Seaweed, rocks, shells, bones, vegetation fragments, and feathers are among the materials used to line the nest. African penguins have a year-round breeding season, allowing them to reproduce all year. Namibia’s breeding season (November to December) appears to start earlier than South Africa’s (March to May).
The average clutch size is one to two eggs, and the incubation period is 38–41 days. Both sexes are equally responsible for the incubation of the eggs. When one parent is in charge of incubating the egg, the other will go out to sea to forage or gather vegetative nesting material. To keep the incubation temperature steady, each parent has an incubation “pouch” on their body.
Fantastic Facts About African Penguins
- Unguarded African penguin babies may form crèches of about 55 chicks.
- The penguin may be extinct in the wild within 15 years
Current Threats and Conservation Status
The number of African penguins is rapidly decreasing. In the 1920s, the population of African penguins along the Namibian and South African coasts was estimated to be around one million breeding pairs, but this number has since dropped to less than 30 000 pairs. For example, it is estimated that South Africa’s breeding population has decreased by 95% in six years, from 69 000 pairs in 2001 to 20 000 pairs in 2011. As a result, the African penguin is expected to become extinct over the next 15 years.
About 169 African penguins are kept captive in South Africa, according to estimates. Bayworld, the National Zoological Gardens in Pretoria, Bester Birds, East London Aquarium, Hartebeespoort Aquarium, SANCCOB, Sea World Durban (with the largest number of birds), Tenikwa Wildlife Awareness Centre, Two Oceans Aquarium, and World of Birds are among the places where you can see these penguins.
African penguins were listed as Endangered by the IUCN (International Union for Conservation of Nature) in May 2005. The species is currently listed in Appendix II of the CITES (Convention on International Trade in Endangered Species) and is thus governed by the convention’s rules. The migration of African penguins from one captive population to another in South Africa is governed by a permitting mechanism that operates in tandem with applicable national and provincial laws.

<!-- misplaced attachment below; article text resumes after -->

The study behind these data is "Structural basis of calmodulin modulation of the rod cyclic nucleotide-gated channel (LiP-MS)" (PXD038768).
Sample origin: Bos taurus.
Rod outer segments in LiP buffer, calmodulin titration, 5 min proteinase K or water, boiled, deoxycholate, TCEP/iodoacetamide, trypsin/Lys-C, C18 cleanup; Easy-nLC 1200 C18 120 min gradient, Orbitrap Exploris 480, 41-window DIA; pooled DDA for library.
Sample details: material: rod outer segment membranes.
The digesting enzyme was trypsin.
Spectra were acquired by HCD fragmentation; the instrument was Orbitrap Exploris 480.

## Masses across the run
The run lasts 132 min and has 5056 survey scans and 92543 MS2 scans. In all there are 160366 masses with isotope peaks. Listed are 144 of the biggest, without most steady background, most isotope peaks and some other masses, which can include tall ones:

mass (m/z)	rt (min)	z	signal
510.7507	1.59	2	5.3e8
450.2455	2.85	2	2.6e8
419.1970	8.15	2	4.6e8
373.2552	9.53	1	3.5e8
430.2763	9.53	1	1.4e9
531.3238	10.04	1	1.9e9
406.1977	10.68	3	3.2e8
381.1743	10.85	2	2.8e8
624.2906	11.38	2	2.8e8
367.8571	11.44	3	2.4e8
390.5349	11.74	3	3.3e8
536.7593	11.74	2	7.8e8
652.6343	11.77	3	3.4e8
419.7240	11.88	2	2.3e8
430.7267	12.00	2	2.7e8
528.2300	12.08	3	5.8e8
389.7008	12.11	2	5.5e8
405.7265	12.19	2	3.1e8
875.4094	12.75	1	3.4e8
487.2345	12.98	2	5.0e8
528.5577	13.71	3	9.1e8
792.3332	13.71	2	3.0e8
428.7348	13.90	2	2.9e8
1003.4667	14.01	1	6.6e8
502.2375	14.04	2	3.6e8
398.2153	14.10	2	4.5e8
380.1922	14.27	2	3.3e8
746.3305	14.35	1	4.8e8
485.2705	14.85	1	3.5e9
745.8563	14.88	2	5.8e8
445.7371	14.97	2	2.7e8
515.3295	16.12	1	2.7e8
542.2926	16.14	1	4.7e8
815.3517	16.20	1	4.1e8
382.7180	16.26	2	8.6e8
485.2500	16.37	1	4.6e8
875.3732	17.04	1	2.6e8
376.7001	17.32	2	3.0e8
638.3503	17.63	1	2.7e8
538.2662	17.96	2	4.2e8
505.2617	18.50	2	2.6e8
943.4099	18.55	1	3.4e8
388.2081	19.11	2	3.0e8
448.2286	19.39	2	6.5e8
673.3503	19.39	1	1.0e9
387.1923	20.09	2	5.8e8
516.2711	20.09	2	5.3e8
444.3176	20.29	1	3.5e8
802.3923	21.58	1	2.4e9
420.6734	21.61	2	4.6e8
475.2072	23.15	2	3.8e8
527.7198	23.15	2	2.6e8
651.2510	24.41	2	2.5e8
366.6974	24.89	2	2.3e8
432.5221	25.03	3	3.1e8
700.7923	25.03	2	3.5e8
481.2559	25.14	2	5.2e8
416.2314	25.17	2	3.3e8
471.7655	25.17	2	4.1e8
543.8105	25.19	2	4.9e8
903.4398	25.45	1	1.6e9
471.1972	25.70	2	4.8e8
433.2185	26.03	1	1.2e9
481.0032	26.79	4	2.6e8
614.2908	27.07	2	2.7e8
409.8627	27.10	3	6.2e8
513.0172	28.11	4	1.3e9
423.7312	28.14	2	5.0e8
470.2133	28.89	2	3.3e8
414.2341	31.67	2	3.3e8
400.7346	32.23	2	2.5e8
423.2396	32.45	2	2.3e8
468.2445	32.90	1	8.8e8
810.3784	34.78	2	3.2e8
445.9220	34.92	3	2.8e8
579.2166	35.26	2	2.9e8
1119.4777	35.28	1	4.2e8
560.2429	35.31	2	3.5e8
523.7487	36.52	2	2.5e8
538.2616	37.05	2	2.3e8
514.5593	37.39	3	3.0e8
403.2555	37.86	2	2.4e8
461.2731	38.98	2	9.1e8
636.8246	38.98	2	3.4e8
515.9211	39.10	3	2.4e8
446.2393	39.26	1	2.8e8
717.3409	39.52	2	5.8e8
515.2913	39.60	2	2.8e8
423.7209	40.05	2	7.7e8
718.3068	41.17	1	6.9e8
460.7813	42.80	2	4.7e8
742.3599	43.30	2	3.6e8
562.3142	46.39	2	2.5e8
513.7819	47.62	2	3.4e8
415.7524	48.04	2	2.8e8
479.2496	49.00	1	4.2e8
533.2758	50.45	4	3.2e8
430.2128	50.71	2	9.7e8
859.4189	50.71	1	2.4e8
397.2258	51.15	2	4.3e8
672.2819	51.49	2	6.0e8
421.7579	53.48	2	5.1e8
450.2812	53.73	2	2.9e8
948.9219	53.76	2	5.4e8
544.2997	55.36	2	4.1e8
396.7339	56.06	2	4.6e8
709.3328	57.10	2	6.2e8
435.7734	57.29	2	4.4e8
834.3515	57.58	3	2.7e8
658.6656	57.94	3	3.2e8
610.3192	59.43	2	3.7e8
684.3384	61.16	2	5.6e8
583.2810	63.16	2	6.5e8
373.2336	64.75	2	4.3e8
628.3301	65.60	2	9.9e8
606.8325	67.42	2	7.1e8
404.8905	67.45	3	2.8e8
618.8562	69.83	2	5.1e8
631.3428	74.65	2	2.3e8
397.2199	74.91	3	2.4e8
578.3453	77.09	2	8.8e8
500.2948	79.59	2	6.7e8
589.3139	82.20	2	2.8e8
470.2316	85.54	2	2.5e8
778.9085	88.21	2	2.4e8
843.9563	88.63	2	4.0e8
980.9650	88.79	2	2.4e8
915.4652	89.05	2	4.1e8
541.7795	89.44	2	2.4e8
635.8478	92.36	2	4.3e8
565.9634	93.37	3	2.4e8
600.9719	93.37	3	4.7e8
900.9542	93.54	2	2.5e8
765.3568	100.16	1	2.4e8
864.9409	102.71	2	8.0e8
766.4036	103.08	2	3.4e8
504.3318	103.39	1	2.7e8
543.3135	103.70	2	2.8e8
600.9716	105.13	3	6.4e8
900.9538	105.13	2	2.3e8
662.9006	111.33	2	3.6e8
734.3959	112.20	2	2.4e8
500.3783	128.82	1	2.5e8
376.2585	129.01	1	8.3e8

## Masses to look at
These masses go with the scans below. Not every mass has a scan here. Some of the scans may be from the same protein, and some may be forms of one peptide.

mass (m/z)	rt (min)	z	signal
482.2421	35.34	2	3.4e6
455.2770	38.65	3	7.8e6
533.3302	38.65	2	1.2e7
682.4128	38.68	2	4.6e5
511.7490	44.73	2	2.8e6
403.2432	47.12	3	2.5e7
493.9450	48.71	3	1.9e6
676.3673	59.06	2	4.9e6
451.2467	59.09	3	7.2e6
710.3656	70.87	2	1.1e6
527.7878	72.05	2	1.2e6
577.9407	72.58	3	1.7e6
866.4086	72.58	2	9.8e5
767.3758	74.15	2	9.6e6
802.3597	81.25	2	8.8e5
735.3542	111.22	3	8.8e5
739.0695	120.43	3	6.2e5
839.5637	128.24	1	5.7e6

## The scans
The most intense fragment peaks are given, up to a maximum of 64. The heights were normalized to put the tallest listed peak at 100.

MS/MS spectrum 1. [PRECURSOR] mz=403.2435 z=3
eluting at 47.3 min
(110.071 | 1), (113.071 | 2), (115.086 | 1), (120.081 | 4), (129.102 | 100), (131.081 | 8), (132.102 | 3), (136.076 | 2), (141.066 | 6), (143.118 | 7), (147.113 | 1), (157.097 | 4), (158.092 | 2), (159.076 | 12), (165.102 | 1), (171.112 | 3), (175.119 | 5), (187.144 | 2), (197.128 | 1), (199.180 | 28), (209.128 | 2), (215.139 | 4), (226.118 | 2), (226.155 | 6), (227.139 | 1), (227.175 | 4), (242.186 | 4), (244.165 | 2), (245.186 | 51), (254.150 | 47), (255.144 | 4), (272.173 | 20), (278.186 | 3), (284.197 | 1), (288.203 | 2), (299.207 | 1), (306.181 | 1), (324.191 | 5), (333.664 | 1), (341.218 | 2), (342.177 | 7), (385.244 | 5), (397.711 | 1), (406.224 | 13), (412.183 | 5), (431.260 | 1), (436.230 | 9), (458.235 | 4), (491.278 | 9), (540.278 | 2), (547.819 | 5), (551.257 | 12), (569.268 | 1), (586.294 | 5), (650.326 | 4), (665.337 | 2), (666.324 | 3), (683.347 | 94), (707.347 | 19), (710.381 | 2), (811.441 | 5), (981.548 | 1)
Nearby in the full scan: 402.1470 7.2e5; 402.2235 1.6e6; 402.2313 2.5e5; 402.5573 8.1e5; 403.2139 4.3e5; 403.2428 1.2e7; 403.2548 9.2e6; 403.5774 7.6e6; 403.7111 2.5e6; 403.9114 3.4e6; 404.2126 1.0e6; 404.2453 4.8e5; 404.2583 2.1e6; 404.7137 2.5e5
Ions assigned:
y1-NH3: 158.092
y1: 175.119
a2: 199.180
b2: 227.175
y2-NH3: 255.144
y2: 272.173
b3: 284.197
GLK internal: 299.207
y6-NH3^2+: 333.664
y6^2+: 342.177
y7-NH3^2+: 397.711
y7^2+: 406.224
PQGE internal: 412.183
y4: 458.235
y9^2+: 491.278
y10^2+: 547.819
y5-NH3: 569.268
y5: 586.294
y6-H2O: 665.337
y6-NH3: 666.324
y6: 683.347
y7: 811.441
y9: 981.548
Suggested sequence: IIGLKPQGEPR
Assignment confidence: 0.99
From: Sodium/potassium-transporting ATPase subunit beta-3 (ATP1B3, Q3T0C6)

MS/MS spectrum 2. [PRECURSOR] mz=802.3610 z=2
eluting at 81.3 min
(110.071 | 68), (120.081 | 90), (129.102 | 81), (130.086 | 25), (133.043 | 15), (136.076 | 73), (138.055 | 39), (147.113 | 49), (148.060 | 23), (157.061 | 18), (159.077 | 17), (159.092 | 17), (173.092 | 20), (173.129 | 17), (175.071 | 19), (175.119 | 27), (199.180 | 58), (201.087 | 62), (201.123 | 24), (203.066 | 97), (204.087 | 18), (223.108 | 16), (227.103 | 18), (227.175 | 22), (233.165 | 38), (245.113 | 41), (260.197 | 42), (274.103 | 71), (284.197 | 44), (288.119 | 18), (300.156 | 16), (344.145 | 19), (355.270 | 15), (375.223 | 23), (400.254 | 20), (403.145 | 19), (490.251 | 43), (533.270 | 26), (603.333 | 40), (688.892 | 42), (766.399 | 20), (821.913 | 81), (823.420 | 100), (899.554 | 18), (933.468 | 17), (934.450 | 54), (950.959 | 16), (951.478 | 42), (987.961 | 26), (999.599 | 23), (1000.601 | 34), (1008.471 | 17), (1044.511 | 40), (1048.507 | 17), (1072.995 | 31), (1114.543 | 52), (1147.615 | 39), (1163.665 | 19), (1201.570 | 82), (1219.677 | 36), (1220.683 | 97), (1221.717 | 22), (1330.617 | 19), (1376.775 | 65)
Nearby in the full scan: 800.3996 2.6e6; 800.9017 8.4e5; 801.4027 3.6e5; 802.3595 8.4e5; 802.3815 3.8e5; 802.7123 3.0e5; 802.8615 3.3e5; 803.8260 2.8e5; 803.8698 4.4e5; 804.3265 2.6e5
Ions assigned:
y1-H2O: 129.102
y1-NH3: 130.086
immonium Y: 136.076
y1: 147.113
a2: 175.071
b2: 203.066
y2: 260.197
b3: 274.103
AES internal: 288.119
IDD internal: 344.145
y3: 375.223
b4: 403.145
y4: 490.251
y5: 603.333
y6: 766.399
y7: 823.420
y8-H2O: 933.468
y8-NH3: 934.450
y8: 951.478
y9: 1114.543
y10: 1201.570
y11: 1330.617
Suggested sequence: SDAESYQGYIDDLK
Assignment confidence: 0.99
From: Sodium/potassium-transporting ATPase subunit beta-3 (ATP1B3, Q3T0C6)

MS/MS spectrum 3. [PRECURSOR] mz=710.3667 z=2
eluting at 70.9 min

Q & A About African Penguin
Do male African penguins have different plummage from females?
Males and female African penguins have the same plumage, making it difficult to differentiate between sexes.
African penguins, for example, live at the southern tip of Africa, where it is cold. African penguins, like other penguins, spend the majority of their days feeding in the water, which helps them stay cool. Their land habitat is hot, but bare skin on their legs and around their eyes keeps them cold.
What is the average temperature where African penguins live?
These birds inhabit inshore coastal waters with temperatures ranging from 5 to 20 degrees Celsius (41-68 oF). They can live in cold or warm environments through physiological adaptions and learning to survive.
What is the maximum depth an African penguin can dive?
African penguins can hold their breath for up to 2 minutes and dive to depths of over 400 feet in order to catch a variety of sea prey, including sardines and anchovies, as well as squid and crustaceans.
Where do African penguins live in South Africa?
There are two populations of African penguins on the mainland in South Africa, at Boulders Beach and Betty’s Bay close to Cape Town.
What predators do African penguins have?
Kelp gulls (Larus dominicanus), large herons, rats, African sacred ibises and the mongoose predate on African penguins.
Why are African penguins close to being extinct?
Fishing boats compete with the African penguin for resources, like sardines.